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Utah Is Growing… But Maybe Not For the Reasons Most of Us Think

One of the myths that has been popularized is that Utah’s population growth has been driven by outsiders migrating to Utah since they witnessed how wonderful our state was during the 2002 Olympics. This then drives the image of thousands of people moving from all across the country to Park City. However, recently released data by the US Census Department shows how far that is from the truth.

From August 2013 through July 2014, Utah added more than 40,000 people. This was nearly twice the average US growth rate and we were ranked the 8th fastest growing state in the nation. Yet, where did most of those people come from? Their mothers. 90% of Utah’s growth in 2013 was due to more births than deaths. There was only a net migration of 4,000 people to Utah in 2013. If we look at that net migration, international migration (mainly from returning missionaries) was + 5,465. Net Migration domestically (within the U.S.) was actually negative at – 1,235. So, in terms of people within the US coming to or leaving Utah, more people left Utah to go elsewhere than came here to live.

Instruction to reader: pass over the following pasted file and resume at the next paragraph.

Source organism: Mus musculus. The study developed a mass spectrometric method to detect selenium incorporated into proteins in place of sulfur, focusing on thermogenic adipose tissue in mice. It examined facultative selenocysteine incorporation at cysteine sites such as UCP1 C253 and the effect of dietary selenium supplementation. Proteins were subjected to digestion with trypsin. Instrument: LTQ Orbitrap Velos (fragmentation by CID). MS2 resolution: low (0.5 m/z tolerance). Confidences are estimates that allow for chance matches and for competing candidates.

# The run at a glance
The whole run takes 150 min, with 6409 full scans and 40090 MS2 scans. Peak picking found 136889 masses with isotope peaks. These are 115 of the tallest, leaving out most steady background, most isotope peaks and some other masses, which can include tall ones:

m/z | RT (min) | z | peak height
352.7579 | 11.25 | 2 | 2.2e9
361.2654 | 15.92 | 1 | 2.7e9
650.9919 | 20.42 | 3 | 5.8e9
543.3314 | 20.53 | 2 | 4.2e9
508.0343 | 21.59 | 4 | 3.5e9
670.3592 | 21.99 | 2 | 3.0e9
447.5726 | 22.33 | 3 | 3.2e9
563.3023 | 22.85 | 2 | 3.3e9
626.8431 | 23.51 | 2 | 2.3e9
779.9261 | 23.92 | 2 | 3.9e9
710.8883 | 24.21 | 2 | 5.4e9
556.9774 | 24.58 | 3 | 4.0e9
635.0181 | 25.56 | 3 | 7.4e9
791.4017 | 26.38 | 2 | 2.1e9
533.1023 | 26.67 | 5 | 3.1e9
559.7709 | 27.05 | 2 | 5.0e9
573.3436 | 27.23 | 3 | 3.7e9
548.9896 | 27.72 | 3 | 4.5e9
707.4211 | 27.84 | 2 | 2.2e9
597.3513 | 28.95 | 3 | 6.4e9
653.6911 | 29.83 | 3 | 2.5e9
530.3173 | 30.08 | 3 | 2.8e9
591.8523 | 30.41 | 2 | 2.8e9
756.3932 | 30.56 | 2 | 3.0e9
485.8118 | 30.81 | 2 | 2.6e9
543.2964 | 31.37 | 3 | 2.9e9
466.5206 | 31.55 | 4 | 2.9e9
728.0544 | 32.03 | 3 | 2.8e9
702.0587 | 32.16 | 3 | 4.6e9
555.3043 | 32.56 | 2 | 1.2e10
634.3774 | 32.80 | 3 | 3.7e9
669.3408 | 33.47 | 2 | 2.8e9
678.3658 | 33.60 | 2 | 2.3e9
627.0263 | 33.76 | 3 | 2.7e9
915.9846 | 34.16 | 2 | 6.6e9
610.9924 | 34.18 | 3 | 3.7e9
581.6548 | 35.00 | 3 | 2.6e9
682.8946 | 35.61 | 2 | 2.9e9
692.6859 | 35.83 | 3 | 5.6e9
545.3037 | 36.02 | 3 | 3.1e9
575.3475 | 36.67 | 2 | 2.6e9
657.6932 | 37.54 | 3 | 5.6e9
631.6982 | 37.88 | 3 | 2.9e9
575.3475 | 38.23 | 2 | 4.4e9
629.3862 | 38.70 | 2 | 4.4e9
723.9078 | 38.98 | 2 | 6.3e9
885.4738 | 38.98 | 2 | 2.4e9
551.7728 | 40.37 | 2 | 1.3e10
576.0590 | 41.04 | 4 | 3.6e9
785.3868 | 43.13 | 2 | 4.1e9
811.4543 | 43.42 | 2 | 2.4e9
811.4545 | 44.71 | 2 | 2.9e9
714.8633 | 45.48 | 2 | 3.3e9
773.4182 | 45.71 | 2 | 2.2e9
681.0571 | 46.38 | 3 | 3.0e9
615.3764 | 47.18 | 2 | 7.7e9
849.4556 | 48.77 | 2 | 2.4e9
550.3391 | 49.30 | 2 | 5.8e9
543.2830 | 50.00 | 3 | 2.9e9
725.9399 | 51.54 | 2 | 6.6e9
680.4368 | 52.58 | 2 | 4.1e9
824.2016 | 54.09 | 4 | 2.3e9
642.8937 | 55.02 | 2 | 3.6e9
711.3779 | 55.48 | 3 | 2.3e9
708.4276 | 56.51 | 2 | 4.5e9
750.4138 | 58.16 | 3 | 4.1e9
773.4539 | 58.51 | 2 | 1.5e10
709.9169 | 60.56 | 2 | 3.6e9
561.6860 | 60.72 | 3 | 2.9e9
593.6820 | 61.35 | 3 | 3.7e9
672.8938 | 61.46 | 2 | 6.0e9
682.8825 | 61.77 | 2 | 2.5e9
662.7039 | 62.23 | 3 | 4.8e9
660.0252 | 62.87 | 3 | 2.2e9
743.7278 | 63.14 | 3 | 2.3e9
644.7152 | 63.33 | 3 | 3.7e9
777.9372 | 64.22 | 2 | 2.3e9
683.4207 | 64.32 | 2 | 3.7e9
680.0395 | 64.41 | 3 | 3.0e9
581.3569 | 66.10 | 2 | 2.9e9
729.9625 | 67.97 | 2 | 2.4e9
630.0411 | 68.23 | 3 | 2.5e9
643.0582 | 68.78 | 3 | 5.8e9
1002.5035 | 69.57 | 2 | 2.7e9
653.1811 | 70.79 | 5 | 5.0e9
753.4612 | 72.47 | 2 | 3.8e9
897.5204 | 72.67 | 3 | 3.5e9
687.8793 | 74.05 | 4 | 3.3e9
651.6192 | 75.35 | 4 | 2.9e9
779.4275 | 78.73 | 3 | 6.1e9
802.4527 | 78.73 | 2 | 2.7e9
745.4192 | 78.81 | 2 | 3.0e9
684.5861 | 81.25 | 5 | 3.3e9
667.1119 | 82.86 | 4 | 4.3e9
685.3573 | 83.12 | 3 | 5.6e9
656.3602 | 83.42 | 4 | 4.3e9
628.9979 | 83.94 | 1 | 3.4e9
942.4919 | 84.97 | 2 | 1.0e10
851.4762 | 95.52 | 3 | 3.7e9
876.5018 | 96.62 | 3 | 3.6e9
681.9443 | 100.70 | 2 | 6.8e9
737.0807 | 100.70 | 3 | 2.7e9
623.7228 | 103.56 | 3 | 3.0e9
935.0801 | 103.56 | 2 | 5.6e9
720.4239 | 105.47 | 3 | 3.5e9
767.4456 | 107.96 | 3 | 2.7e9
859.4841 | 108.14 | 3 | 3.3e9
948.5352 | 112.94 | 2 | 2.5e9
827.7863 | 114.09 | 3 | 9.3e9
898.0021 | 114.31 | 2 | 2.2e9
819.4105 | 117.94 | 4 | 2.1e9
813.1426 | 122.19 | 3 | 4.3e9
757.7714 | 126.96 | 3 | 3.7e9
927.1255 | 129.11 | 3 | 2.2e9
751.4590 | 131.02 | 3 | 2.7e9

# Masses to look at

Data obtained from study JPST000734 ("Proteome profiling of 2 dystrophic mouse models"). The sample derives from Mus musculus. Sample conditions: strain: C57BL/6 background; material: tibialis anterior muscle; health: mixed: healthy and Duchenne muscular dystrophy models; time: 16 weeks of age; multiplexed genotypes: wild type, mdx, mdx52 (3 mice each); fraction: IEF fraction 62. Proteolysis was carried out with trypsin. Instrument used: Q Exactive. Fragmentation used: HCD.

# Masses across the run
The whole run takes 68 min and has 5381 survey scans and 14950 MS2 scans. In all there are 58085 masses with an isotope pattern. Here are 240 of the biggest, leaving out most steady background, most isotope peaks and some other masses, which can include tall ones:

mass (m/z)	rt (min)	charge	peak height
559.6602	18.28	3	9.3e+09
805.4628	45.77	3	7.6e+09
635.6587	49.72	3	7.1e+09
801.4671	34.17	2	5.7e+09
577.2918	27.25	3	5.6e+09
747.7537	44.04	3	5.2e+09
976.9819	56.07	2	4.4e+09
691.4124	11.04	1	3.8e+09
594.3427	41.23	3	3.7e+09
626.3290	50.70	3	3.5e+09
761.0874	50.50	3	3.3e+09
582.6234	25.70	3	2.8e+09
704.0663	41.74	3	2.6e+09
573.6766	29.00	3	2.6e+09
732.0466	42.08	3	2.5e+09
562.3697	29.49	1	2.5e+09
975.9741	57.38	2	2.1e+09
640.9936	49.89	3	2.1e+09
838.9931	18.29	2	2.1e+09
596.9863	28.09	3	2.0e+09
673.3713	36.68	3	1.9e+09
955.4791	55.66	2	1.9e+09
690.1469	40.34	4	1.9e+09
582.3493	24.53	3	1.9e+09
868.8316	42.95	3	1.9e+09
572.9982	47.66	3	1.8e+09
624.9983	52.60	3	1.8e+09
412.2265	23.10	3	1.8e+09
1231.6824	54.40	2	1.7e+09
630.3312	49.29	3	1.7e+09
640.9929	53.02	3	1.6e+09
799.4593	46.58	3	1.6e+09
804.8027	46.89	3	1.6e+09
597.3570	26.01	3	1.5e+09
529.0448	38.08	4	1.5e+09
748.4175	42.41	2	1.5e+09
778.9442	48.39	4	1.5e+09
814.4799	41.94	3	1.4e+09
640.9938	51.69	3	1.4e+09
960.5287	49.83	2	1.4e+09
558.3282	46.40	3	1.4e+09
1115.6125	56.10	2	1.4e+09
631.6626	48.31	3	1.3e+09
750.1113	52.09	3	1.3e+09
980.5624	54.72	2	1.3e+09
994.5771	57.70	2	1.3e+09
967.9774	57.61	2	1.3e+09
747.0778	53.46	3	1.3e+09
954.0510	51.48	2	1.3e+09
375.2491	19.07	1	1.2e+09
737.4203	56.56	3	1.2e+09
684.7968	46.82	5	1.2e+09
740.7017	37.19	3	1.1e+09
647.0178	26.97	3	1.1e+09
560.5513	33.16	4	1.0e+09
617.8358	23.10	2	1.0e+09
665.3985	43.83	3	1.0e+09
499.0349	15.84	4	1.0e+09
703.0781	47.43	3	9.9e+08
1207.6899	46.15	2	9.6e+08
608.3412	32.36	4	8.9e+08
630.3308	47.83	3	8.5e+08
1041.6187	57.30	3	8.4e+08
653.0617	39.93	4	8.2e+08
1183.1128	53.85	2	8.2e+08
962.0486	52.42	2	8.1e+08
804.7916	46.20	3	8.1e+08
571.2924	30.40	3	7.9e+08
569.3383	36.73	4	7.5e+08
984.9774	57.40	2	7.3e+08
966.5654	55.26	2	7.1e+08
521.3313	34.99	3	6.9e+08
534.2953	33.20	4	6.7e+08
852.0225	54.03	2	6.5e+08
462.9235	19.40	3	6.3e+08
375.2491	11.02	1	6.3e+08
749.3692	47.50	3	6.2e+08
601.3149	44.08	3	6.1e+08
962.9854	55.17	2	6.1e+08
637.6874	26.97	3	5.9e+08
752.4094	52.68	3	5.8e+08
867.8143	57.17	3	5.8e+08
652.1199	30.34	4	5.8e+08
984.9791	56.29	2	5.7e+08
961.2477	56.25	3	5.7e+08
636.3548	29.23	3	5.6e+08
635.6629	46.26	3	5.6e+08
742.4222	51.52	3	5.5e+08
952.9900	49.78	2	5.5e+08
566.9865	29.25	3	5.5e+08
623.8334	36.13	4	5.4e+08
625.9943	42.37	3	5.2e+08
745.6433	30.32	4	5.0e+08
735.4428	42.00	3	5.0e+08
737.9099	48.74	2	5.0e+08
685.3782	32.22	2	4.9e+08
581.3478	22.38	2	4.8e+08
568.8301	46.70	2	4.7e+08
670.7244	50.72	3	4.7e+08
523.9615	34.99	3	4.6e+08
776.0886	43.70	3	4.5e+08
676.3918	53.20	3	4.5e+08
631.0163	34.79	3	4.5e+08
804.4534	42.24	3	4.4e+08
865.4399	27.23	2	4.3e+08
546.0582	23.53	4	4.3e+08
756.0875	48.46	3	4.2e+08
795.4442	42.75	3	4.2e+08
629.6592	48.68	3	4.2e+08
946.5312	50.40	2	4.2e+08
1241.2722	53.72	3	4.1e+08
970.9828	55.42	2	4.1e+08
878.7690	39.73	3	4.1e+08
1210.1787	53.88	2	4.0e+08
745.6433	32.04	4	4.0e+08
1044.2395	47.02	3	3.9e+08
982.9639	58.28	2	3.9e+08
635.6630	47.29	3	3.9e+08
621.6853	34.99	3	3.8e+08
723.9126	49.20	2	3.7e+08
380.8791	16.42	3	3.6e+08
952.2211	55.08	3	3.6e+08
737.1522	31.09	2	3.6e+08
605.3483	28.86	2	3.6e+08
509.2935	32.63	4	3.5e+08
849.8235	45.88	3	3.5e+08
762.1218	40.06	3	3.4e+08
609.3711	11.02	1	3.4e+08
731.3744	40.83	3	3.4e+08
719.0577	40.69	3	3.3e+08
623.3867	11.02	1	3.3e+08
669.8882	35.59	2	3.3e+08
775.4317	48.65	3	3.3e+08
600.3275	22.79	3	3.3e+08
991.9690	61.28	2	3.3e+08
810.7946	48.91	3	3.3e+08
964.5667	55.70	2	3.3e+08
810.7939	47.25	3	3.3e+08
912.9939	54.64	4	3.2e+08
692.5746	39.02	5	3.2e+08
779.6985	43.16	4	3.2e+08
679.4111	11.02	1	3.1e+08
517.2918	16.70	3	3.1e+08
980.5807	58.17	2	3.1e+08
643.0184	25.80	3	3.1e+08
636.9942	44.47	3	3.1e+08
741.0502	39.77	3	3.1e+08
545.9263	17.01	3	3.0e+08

This was similar to the two previous years where population increased by about 40,000 (2011-2012) and 47,000 (2012-2013) persons… with births accounting for about 90% of that growth. Domestic migration was -80 and +5,000 persons in those two years.

That said, this isn’t to say necessarily that the expected 85% growth of Summit County’s population by 2040 won’t happen. It may or may not. However, it’s important we understand how we get to that estimated number. The “how” is important because it should impact policy decisions. If we grow from 36,000 to 67,000 people in Summit County by 2040, that’s an extra 31,000 people. Yet 28,000 of those would be from Utah births. That’s a different economic group than imagining 30,000 people are going to be transplanted from the Upper East Side of Manhattan to Old Town.

If we are going to get that growth, it’ll likely be from life-long Utahns deciding they need to escape the air quality of the Salt Lake Valley. It will be your average joe who works an insurance job or is in construction. Of course, if houses appreciate at the long-term average of 3% a year, in 2040 the average house will cost $1.9 million. So, I guess we’ll see how all that works out.

What we do know is that Utah is growing, but it may not be for reasons we have become accustomed to. And that difference may make all the difference in the world when it comes to envisioning what we want our community to be.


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